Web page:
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Gooey. Gelatinous. Congealed. This is generally how most of my gluten-free pastas turn out when I attempt making a Cacio e Pepe at home—a pot of starch completely stuck together in one big clump. Even though I’ve been gluten-free for some time and have mastered several hacks for living a wheat-free life, pasta still stumps me. But when solid gluten-free pasta is cooked well, or rather, right, it can be a revelation—one that you want to replicate at least once on a weekly basis.

Pot FillersThese Are the Best Brands of Gluten-Free Pasta You Can BuyNowhere do they cook gluten-free pasta better than Denver’s much loved (and always packed) Tavernetta, a stylish open-air kitchen and restaurant serving Neapolitan dishes and gluten-free bread and pastas that could fool even the most ardent of wheat lovers. This is a restaurant sent from the gluten-free gods (try the GF bread, seriously), which is why I spoke to Tavernetta’s Chef di Cucina Ian Wortham to find out what the hell I’m doing wrong. Below, he gives us wheat allergic, gluten-free pasta lovers some tips on how to cook gluten-free pasta the right way (and even tells us which brand we should all be buying). Also, don’t throw out the water.

Timing Is Key

Wortham says that generally everyone’s biggest mistake is how long it takes to cook gluten-free pasta. Overcooking gluten-free pasta is definitely a no-no,” says Wortham. “It will start to break down after too much time. It sounds obvious, but pay attention to the cooking instructions for time, because the shape and kind require different amounts of cooking time. Also, keep trying it as it cooks. That’s the best indicator of when it’s done.”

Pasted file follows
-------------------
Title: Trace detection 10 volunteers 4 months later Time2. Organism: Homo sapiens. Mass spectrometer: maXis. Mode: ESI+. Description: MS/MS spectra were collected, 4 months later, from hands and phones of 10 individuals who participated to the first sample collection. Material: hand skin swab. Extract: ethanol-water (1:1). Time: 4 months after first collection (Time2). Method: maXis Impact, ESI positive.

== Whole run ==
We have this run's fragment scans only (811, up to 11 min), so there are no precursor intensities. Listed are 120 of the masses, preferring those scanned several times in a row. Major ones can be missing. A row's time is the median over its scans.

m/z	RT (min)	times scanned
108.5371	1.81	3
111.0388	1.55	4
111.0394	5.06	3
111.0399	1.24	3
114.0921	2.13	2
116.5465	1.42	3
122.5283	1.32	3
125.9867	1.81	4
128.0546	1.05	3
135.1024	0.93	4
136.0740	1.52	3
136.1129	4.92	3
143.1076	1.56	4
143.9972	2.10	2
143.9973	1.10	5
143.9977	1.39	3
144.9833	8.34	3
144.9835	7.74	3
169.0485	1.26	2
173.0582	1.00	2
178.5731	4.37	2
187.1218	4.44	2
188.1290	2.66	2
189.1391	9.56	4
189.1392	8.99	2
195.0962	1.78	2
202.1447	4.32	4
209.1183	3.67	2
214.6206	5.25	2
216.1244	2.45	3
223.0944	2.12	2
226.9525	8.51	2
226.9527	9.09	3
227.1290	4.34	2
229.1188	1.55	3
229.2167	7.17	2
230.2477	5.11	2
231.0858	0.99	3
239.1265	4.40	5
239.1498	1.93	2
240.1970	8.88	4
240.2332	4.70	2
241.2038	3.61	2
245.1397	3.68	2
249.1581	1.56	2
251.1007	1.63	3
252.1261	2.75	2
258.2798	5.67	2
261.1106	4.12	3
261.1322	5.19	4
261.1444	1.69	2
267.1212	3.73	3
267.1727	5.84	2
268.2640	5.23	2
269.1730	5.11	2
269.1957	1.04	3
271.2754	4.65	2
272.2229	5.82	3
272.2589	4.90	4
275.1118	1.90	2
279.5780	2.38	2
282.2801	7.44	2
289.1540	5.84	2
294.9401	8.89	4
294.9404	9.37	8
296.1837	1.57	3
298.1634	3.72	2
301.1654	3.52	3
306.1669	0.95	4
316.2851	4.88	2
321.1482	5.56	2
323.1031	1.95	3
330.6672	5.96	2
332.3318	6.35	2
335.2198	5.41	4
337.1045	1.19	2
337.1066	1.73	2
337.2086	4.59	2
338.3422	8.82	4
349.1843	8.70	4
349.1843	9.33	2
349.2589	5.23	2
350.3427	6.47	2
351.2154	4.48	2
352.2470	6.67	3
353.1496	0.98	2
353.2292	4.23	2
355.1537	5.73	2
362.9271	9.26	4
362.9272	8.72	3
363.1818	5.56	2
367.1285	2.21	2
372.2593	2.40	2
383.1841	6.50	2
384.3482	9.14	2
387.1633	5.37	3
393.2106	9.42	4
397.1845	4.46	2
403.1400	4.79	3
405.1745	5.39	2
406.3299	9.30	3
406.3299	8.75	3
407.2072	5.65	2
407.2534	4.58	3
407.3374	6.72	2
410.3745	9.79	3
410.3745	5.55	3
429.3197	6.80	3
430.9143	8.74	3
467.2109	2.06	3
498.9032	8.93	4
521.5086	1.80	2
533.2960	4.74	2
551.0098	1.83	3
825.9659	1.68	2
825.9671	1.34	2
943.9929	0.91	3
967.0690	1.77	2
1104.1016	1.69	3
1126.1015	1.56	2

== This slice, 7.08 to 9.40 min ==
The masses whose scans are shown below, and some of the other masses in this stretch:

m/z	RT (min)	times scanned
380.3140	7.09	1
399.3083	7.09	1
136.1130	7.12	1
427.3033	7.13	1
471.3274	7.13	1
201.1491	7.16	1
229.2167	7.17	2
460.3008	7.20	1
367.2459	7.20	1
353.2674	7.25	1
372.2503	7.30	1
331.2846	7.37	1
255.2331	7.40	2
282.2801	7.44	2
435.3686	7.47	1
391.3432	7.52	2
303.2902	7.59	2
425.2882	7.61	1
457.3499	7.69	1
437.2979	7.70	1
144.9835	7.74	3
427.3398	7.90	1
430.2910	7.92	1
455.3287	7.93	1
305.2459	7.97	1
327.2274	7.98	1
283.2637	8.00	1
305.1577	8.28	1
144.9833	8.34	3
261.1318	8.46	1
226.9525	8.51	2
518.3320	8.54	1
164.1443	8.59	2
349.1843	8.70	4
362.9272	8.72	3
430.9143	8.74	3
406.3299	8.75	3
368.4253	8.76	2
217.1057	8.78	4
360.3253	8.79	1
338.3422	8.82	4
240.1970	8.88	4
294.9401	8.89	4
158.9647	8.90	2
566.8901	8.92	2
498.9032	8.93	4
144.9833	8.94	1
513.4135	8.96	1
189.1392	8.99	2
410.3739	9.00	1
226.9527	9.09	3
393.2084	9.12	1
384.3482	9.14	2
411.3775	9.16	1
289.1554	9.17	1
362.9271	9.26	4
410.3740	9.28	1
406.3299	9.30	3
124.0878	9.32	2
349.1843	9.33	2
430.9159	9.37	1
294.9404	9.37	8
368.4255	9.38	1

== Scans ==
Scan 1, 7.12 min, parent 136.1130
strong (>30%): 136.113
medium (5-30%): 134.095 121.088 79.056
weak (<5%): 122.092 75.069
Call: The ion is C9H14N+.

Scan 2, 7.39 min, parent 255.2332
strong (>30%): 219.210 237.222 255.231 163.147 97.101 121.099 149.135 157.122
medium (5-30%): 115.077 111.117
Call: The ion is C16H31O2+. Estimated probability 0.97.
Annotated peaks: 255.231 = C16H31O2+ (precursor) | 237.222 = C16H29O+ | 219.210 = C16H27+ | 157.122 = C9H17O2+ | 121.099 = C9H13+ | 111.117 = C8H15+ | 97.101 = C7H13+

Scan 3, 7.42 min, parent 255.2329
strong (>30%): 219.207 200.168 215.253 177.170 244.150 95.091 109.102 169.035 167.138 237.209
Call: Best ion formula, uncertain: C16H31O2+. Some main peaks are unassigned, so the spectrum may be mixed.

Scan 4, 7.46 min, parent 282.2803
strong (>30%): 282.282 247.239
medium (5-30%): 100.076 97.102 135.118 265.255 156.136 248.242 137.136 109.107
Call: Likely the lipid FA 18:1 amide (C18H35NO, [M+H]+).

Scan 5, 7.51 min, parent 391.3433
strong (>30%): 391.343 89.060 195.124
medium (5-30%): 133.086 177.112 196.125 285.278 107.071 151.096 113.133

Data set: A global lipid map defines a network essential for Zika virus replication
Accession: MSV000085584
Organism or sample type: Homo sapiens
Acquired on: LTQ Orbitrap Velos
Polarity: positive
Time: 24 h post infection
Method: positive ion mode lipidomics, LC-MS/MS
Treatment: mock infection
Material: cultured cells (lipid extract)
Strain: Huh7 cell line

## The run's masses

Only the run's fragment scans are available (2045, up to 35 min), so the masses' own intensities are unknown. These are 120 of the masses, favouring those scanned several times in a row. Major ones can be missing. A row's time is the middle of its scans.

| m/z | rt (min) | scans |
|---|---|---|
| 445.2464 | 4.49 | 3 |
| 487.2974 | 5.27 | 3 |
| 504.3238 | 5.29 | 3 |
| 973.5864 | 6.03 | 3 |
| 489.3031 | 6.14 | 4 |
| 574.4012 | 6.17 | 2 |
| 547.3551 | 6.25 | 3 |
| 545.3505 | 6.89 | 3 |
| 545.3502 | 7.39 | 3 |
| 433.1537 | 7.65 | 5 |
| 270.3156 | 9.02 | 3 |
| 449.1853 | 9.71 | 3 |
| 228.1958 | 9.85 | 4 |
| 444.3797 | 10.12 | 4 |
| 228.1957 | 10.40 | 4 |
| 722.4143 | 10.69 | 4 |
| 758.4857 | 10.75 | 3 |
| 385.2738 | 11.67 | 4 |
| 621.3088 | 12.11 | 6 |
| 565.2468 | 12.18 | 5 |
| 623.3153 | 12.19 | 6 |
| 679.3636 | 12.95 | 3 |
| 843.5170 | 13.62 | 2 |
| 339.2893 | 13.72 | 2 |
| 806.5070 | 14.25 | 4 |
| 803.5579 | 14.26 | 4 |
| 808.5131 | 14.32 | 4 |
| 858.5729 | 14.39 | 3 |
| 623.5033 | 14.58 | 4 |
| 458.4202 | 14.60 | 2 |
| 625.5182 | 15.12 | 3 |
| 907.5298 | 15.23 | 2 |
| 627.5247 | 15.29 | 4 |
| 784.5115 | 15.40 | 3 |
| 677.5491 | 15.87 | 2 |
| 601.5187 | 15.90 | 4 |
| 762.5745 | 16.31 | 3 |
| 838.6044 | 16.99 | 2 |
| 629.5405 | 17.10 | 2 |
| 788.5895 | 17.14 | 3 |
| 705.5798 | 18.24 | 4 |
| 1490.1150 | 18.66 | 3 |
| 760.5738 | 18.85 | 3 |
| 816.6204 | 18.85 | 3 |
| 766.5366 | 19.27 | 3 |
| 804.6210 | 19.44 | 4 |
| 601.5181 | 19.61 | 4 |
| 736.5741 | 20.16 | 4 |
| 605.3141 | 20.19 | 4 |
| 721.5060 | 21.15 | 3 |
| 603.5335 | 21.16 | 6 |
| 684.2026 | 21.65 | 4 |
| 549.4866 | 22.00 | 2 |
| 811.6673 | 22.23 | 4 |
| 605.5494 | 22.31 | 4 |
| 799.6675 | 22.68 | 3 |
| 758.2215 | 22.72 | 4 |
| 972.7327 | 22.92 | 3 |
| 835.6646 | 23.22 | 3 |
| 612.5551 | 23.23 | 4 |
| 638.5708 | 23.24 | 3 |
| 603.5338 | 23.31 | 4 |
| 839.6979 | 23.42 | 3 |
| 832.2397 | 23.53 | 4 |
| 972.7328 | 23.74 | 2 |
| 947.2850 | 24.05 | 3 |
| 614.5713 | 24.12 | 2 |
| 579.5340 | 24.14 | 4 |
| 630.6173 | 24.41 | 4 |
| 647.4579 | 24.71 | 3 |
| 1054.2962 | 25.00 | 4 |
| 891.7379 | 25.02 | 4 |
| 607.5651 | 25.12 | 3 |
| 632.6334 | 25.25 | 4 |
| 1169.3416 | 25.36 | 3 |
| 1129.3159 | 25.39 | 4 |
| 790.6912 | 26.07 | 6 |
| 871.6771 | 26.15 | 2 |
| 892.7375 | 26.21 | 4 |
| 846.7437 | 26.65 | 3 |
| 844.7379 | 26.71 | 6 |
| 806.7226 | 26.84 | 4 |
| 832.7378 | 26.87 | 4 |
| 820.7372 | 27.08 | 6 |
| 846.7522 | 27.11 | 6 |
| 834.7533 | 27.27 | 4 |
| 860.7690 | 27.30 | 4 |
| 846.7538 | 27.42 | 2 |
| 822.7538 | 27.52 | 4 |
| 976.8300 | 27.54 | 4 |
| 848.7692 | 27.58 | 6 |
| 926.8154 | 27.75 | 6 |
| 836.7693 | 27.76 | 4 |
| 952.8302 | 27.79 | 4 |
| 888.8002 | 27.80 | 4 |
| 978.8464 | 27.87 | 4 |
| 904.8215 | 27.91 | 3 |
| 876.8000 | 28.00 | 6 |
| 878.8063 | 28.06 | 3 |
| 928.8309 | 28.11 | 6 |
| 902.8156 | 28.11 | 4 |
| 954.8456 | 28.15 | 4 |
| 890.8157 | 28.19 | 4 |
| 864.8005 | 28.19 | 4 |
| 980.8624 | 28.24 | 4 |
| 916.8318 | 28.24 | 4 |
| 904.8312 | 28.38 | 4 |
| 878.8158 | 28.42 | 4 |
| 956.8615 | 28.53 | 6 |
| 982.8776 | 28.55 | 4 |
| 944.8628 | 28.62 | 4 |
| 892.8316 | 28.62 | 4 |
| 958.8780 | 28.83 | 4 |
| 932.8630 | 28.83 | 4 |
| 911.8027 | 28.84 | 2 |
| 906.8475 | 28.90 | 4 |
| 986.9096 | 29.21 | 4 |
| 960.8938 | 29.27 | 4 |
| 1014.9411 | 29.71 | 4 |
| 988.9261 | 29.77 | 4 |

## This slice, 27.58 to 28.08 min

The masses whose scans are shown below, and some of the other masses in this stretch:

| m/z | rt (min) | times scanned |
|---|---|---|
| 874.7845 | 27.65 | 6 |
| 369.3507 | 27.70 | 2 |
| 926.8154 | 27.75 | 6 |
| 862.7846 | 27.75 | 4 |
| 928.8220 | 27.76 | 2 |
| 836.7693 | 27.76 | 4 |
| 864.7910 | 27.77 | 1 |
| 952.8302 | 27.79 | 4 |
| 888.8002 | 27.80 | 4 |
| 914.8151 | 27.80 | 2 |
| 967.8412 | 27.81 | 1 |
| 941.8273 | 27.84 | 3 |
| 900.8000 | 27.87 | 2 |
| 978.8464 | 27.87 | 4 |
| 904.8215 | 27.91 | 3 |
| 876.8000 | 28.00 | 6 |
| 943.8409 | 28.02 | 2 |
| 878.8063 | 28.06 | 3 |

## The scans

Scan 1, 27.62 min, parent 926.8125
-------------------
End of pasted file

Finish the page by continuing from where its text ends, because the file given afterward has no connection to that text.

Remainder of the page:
Brands DO Matter

Not all brands are created equal when it comes to gluten-free pasta, but Wortham is pretty loyal to one brand in particular called Granoro. It can only be purchased online through the company’s website. “It’s made in Italy, so it’s an imported gluten-free pasta with a mix of quinoa, corn, and rice flours,” he says. “I’ve used corn only in the past and those usually aren’t as good. The quinoa based one has been pretty nice and consistent.” As for the cooking time of the Granoro pasta they use at Tavernetta? “A nine minute drop.”

Get the Right Shape

Wortham insists there are definitely specific shapes of pasta that work best for gluten-free versions. “We use either casarecce or a fusilli. They’re short shapes so they stay together nicely and cook better.”

Always Season Your Water

“Season the water that you cook the pasta in, just a touch, not too heavily to where you can taste it too much,” says Wortham,  who also advises using the same water to enhance your sauce. “Gluten-free noodles do have starches, it’s just a different kind of starch, so cooking the pasta water into the sauce adds to the viscosity of the pasta and gives it some body. If you add butter or olive oil, you’ll see how the starches kind of start to permeate, as well.”

Related Reading: 8 Gluten-Free Breads That Are Worthy of Any Sandwich

Consider an Alternative

Easy Mushroom Farro Risotto recipe


“You know, a lot of people are going down this gluten-free road either for a health choice or something they have to do, but there’s also so much food out there that is inherently gluten-free that’s super delicious and kind of fulfills the same cravings that maybe a pasta does,” says Wortham. “My personal preference, if I couldn’t have pasta anymore, I’d use risotto instead. There’s also so many things in the world of Italian cooking that you can make!”

From Scratch

However if you DO have a pasta craving a risotto won’t scratch and can’t get your hands on a very nice brand of gluten-free pasta, Wortham recommends making pasta from scratch. His favorite brand of gluten-free flour to use for this? Cup 4 Cup.

Cup4Cup Gluten Free Flour, $11.47 on Amazon

Certified gluten-free, kosher, and made with non-GMO ingredients.
See It

“I’ve used that as a straight swap in flour and dough recipes and it works very well,” says Wortham. “It might take some experimentation because many recipes will call for different types of flour and water levels.” Making the noodles yourself helps your dish keep the authentic pasta vibe Wortham described as, ‘what makes pasta, pasta’—carbs made with thought, time and love.”

Get more tips from the expert (and see a first-timer’s personal experience) about how to make gluten-free pasta from scratch.

Related Video: How To Avoid Dense Gluten-Free Batter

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